c:fandom fashion


“I take the precaution of a good coat and a short friend.”-SH

Well in my case the coat is a cardigan and the short friend is…me.

I acquired the grey cardigan from Target awhile ago with a Hipsterlock cosplay in mind, and stitched in the red accent around the top buttonhole myself. 

This is a rough cosplay that I threw together just to see how the cardigan would look with the blue scarf. Hopefully there will be higher quality photos and outfits to come (fingers crossed!)
But for now this will do.



“Don’t you want me on the floor too?”

My Sherlock cosplay from S1E3 came together really easily (thanks to a new dressing gown in preparation for school and a brother who has no qualms about lending/giving his clothes away).
After sleeping on an outdoor picnic table for several hours straight, I came home and decided I was in the mood to make a fool out of myself.



The Hobbit

Probably a bit overdue but I’m about to fly Air New Zealand to the UK and they’ve fully pimped out all the airline with Hobbit gear and thought better jump on the train too!…or more like the plane.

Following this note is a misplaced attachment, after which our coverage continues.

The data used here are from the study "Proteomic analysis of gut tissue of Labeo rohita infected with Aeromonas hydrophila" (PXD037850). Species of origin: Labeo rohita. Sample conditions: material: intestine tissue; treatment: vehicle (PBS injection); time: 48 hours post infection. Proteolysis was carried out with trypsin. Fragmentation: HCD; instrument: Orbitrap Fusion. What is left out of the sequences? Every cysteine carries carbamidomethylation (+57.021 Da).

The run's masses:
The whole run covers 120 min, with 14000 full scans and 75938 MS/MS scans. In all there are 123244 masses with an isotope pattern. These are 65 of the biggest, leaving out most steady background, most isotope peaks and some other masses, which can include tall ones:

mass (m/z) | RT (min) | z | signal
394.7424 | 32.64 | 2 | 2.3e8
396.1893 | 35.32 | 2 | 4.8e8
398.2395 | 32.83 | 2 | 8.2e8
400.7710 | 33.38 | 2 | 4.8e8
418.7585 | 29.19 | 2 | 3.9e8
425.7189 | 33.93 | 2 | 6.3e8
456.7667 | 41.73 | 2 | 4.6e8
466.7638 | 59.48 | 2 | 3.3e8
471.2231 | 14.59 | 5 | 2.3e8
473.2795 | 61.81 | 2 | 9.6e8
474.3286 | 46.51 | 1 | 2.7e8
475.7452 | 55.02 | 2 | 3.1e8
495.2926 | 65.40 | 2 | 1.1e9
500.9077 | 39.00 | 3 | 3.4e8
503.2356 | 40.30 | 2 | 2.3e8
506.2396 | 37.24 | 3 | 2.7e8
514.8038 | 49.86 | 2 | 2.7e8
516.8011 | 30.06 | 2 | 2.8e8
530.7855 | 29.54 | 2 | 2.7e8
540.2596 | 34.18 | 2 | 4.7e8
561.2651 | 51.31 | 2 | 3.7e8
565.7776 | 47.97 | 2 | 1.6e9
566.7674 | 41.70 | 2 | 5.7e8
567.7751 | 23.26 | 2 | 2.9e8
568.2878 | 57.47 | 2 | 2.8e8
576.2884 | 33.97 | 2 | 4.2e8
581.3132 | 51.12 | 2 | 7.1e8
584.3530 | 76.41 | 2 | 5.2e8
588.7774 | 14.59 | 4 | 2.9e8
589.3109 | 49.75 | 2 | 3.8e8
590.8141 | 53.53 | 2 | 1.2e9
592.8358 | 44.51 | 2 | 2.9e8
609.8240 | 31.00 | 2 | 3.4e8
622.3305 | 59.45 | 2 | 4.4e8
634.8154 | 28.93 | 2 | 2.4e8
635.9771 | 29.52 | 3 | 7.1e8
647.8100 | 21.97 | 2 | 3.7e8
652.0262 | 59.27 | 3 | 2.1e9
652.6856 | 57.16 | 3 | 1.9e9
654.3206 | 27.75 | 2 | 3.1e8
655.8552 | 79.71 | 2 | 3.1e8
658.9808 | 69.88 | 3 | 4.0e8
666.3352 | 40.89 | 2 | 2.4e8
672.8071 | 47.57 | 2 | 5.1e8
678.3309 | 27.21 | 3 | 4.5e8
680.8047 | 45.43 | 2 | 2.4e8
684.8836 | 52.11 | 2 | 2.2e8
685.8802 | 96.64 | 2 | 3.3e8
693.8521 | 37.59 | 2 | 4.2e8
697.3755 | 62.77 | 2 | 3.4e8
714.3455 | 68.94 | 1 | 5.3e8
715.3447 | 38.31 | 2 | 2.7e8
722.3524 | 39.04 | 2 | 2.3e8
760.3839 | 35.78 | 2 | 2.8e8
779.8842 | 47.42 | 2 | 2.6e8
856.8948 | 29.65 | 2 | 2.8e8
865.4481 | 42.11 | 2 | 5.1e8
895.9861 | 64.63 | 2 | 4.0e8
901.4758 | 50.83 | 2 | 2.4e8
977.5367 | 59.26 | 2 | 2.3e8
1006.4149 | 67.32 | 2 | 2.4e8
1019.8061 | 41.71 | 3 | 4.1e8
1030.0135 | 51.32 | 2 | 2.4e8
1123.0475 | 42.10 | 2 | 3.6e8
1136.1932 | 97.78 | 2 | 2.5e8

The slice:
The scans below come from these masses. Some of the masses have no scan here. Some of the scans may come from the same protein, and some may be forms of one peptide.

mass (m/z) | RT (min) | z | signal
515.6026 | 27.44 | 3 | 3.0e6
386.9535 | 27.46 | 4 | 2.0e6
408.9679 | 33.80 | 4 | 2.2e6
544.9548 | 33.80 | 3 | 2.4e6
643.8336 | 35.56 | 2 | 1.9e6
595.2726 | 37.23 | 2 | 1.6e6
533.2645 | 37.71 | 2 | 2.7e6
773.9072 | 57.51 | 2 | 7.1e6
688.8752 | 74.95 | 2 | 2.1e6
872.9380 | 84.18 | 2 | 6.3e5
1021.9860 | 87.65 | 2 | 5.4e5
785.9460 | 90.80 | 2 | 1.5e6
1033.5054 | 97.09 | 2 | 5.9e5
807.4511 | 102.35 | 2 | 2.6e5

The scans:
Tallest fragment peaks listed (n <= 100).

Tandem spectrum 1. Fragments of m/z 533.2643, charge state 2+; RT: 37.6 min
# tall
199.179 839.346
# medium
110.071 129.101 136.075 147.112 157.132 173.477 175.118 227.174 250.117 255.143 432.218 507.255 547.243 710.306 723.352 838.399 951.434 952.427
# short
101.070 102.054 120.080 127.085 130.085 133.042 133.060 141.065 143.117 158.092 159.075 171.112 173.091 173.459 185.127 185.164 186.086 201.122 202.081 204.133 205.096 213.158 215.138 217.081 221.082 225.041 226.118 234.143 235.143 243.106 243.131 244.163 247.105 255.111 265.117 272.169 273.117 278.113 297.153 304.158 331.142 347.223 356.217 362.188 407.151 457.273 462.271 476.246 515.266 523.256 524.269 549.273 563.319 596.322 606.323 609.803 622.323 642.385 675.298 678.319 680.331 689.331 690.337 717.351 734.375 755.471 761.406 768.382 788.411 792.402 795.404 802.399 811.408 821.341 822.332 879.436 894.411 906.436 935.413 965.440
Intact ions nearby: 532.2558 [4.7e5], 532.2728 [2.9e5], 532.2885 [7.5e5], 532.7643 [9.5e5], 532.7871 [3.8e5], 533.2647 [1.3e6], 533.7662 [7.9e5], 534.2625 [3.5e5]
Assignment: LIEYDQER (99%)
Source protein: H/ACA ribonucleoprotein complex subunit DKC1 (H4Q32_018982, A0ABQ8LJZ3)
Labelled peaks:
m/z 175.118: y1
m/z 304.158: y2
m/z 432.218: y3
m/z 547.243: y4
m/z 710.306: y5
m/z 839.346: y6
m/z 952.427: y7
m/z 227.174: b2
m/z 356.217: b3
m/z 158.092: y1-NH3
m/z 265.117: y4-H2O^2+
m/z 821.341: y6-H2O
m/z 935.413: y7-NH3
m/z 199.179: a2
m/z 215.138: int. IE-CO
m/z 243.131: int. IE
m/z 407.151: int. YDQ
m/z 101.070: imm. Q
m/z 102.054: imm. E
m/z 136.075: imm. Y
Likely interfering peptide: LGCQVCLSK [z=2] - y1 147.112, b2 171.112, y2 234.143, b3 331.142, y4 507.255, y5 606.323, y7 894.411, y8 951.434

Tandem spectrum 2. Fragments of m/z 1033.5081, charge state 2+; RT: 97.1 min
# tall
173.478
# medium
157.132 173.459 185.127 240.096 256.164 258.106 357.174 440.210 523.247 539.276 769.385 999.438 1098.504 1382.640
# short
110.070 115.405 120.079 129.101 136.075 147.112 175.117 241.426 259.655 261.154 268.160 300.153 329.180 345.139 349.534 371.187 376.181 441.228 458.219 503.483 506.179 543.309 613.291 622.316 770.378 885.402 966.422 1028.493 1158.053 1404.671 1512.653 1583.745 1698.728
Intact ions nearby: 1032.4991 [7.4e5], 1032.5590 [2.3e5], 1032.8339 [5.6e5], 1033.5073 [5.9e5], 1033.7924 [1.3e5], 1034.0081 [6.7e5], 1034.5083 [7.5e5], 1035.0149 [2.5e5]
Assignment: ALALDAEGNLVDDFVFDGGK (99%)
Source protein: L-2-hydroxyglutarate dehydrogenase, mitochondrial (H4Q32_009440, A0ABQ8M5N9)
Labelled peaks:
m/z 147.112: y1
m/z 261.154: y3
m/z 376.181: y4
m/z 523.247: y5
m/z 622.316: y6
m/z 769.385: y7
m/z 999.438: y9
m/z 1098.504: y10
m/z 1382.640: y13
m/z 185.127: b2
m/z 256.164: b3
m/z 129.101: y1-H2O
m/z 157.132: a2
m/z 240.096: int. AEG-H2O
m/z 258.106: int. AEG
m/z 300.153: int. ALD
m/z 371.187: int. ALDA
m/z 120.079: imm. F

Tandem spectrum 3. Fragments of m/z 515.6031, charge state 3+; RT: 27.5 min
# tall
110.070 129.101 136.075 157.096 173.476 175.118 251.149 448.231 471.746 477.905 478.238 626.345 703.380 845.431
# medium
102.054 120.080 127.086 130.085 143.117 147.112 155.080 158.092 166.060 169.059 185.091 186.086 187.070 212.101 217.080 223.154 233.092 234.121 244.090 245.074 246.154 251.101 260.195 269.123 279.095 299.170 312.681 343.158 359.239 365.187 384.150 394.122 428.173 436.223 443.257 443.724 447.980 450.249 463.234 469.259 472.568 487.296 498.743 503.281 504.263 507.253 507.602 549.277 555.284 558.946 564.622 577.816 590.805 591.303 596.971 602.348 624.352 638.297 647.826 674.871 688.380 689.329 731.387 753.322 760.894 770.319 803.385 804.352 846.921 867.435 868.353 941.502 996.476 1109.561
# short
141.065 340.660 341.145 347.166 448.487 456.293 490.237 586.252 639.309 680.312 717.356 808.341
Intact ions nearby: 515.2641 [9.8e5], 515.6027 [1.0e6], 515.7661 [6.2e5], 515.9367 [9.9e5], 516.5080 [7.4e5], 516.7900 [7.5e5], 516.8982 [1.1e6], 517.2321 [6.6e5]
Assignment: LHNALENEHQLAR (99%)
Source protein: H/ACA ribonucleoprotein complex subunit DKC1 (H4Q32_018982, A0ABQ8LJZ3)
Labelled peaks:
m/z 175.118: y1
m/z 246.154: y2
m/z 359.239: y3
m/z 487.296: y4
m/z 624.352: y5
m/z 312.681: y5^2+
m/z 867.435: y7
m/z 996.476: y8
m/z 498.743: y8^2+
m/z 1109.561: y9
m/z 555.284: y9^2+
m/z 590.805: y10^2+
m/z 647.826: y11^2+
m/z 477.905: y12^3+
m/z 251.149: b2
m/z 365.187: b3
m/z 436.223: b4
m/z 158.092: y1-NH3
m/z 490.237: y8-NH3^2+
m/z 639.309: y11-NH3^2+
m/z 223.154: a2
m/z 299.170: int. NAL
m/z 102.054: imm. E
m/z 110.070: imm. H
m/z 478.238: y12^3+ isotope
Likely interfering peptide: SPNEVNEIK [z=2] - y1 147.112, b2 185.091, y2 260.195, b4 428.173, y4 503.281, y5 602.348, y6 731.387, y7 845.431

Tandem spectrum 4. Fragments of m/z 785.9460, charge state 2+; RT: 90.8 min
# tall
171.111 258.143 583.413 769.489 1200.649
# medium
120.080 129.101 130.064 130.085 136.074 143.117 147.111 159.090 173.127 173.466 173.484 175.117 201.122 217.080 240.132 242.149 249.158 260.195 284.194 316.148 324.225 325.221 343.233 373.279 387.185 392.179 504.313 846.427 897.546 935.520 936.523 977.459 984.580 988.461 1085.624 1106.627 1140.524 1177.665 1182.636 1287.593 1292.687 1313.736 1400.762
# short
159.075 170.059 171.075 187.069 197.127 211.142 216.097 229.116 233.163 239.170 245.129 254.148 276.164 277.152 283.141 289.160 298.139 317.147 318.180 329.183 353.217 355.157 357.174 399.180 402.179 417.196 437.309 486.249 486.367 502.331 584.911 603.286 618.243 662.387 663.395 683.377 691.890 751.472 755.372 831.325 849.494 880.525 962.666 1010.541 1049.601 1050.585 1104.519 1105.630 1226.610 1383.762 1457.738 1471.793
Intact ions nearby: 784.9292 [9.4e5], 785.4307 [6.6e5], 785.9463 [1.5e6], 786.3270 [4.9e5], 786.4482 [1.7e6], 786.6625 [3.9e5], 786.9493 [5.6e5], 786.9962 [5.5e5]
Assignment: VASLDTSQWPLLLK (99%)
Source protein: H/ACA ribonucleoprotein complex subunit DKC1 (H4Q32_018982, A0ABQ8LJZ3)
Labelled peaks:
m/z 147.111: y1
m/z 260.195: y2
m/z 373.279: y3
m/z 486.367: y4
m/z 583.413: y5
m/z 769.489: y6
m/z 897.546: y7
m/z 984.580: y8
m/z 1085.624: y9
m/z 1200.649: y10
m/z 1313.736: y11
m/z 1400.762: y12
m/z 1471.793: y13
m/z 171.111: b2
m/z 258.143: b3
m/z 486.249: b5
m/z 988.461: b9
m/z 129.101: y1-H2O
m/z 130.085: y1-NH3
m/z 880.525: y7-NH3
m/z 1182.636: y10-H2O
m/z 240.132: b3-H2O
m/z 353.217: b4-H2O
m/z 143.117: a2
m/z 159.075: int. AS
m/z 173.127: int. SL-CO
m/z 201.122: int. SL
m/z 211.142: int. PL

DIY T-shirt into Enjolras’ Red “Coat”

For Halloween I dressed as the Aaron Tveit version of Enjolras and had everything I needed in my closet, except for the iconic red coat. I found an old, oversized red T-shirt that I never wore and decided to try turning it into a “coat” with as little sewing as possible. 

You will need:

  • A large, red T-shirt (even better if you have a shirt with long sleeves)
  • 5 large buttons (gold if you want to be more accurate)
  • Needle and thread
  • Ruler and tailor’s crayon (or you can free hand it if you’re daring enough)
  1. Turn the T-shirt inside out. Measure the center of the shirt and draw a line straight down. Cut down this line.
  2. Flip the T-shirt right side out. Try it on to get an idea of where the buttons will be placed. Fold down the top corners and pin down to make a collar.
  3. Carefully slip out of the shirt, taking care that no pins fall out. Measure and cut out the front portion of the shirt underneath where the lowest button will be. I left the side stitching in to prevent the fabric from curling since I didn’t want to hem anything.
  4. Sew on three buttons. Carefully cut buttonholes. I found that sliding the very tip of the scissors into the fabric was enough. It is better to make buttonholes that are slightly too small as they will stretch out with use than to make buttonholes that are too large.
  5. Sew down the collar so that the fabric doesn’t keep flipping up.
  6. Try it on and make sure everything fits nicely.
  7. A small detail that really enhances the coat and makes it more accurate is the two gold buttons on the back of the coat. Pinch a bit of the fabric on either side of the center of the back and sew down. Sew the buttons on top.
  8. Done! Now go out and build a barricade.

For more pictures of my full Enjolras costume click here